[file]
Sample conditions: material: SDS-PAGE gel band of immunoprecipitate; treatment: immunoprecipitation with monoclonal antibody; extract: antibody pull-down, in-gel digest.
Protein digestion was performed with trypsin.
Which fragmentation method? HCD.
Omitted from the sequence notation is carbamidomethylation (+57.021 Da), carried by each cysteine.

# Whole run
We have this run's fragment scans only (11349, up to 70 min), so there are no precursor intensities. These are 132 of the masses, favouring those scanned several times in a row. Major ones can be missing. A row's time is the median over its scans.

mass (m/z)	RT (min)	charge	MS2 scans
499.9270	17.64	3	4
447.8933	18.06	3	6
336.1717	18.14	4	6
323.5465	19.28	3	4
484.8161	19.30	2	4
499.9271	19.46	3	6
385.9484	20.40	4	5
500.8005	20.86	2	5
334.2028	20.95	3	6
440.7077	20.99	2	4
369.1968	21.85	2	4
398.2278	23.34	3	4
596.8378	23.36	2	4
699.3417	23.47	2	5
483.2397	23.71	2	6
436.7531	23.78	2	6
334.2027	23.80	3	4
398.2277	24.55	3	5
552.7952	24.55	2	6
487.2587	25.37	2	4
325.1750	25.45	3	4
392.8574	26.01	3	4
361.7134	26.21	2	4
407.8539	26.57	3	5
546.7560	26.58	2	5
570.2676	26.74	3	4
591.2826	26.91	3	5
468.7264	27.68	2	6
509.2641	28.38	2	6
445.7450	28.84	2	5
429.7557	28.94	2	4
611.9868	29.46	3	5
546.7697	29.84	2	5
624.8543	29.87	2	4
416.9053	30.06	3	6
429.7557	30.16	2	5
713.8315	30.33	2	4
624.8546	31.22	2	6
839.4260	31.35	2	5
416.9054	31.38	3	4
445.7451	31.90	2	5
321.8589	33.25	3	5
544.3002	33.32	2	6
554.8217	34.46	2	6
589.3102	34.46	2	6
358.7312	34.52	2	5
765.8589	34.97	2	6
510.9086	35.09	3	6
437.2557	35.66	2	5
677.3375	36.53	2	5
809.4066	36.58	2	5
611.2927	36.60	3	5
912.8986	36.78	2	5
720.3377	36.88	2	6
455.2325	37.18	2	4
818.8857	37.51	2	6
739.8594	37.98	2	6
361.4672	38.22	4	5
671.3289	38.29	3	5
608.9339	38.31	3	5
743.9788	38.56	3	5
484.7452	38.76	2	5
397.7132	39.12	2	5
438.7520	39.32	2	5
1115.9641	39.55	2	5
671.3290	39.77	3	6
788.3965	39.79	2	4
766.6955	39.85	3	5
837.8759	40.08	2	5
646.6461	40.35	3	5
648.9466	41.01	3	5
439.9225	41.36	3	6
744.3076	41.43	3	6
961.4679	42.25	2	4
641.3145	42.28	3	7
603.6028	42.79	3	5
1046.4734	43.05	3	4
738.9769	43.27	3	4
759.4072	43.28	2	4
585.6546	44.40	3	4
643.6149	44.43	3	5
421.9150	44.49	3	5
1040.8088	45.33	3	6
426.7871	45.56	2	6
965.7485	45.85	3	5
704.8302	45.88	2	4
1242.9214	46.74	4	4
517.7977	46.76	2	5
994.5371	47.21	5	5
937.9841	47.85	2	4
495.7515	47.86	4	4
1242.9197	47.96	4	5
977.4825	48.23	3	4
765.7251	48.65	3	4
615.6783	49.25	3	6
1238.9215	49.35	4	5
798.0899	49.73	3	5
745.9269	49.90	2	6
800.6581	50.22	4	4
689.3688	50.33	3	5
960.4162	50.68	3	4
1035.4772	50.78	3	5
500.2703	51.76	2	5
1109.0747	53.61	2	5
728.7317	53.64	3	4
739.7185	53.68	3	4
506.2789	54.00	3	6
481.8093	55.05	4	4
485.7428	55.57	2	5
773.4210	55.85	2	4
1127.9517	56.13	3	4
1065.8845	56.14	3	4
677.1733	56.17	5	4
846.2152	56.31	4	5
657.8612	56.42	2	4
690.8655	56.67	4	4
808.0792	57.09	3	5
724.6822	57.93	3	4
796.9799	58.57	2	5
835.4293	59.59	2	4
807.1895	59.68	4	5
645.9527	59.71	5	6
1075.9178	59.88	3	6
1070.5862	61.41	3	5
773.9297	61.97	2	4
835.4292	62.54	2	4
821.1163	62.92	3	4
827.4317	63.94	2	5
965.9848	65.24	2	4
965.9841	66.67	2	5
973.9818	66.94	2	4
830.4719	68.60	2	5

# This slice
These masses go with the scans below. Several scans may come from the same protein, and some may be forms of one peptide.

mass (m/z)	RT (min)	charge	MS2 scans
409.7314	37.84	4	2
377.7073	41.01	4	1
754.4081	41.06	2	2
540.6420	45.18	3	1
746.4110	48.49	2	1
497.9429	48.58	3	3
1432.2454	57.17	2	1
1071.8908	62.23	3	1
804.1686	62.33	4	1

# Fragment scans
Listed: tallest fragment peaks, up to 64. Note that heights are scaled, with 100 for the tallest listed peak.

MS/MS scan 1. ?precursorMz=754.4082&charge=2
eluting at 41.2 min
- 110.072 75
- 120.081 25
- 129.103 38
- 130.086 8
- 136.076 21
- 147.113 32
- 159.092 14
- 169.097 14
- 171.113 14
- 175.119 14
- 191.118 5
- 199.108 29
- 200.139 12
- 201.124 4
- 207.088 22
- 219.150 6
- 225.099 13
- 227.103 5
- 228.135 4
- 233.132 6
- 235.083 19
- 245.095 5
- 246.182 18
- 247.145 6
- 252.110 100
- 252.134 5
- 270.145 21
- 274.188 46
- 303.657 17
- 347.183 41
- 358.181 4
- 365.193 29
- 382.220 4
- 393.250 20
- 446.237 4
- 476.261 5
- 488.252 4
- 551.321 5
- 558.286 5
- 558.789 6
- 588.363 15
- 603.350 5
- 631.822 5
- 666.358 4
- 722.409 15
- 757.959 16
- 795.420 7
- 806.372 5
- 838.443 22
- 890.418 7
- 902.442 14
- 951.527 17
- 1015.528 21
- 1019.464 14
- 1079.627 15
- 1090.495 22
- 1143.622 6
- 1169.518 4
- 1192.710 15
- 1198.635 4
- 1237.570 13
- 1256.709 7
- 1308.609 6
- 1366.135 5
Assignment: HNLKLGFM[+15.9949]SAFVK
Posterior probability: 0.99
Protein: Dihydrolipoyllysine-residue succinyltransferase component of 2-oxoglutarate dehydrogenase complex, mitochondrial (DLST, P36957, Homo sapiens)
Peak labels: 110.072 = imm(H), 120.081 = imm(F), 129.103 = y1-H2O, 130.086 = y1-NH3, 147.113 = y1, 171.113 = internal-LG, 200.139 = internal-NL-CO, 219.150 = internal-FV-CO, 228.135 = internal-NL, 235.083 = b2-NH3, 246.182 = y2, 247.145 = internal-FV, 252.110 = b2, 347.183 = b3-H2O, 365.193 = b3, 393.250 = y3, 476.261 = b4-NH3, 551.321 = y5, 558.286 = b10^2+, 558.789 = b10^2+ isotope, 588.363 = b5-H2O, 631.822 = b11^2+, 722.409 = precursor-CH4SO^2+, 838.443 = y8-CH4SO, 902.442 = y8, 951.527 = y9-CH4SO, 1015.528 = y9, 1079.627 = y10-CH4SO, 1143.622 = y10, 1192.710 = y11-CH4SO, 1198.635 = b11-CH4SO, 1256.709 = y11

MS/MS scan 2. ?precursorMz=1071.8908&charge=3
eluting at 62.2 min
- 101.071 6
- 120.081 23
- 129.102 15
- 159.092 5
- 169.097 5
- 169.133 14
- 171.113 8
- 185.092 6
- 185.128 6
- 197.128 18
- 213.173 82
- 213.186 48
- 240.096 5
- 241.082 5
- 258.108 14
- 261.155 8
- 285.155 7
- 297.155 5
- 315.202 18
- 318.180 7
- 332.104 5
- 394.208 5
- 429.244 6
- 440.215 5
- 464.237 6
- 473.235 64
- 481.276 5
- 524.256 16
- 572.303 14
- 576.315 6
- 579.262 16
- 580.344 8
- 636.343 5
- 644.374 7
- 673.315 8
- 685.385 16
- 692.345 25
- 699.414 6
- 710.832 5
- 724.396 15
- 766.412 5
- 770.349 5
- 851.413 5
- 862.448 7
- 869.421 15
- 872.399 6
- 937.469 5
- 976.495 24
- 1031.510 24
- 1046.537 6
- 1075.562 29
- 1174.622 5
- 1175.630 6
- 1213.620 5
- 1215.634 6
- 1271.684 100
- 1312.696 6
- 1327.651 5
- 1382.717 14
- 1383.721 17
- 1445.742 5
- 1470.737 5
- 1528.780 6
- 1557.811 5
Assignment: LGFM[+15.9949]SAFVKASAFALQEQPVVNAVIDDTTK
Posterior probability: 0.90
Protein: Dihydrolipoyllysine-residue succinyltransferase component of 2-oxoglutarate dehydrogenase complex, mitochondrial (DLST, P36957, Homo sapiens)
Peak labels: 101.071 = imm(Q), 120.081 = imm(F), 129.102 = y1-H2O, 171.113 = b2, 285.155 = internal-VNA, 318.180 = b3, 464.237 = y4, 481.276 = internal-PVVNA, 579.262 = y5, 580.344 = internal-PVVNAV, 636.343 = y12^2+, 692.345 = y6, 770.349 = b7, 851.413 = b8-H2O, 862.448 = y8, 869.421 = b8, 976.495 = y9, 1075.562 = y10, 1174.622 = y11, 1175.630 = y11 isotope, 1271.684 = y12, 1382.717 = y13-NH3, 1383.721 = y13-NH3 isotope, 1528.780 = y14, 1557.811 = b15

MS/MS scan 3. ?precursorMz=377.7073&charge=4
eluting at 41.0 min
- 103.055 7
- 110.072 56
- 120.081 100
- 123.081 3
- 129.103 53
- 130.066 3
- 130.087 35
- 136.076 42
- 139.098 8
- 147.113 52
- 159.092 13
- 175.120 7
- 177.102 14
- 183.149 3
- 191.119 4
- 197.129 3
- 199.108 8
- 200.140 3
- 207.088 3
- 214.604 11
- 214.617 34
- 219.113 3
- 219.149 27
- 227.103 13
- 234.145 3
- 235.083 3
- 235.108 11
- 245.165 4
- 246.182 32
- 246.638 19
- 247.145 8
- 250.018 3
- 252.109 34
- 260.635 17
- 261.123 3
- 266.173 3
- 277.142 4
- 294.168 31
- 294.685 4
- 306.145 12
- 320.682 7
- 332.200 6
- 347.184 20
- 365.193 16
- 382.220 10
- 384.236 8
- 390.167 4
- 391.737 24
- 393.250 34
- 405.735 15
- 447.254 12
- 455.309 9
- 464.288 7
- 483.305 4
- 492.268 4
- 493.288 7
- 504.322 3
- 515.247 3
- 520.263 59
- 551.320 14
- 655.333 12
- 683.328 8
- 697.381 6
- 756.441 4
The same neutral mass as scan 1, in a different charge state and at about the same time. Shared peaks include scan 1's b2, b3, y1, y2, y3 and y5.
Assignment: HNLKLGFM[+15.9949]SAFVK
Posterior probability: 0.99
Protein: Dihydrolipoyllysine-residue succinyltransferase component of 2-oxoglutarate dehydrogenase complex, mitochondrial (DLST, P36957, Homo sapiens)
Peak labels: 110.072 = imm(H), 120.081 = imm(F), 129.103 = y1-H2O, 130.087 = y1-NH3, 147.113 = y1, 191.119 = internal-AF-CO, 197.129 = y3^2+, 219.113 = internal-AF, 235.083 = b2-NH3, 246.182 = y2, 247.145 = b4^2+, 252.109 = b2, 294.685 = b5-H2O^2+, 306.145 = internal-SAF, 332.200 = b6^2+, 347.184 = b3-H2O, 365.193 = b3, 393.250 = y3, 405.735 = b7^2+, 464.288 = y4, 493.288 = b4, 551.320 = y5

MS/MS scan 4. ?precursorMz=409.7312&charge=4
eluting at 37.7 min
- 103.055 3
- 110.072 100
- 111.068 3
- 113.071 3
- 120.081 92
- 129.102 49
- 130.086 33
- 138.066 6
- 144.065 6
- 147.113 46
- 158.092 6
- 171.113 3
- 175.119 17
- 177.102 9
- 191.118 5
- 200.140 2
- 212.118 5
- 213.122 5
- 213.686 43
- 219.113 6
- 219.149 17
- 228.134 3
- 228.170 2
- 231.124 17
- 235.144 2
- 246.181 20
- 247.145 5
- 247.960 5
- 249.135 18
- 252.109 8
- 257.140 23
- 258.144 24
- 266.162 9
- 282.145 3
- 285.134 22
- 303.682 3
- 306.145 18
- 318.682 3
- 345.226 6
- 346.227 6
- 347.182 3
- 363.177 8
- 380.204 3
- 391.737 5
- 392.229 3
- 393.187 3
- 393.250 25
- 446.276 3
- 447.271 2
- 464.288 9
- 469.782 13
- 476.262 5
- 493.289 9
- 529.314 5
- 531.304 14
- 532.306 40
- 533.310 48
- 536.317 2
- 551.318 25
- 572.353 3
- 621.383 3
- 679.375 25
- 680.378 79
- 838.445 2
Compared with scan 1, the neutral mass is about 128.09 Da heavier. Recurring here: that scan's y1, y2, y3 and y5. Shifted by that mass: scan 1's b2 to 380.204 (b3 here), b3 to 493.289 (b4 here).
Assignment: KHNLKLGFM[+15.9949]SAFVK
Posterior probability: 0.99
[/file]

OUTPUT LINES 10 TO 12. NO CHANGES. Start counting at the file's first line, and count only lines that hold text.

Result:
336.1717	18.14	4	6
323.5465	19.28	3	4
484.8161	19.30	2	4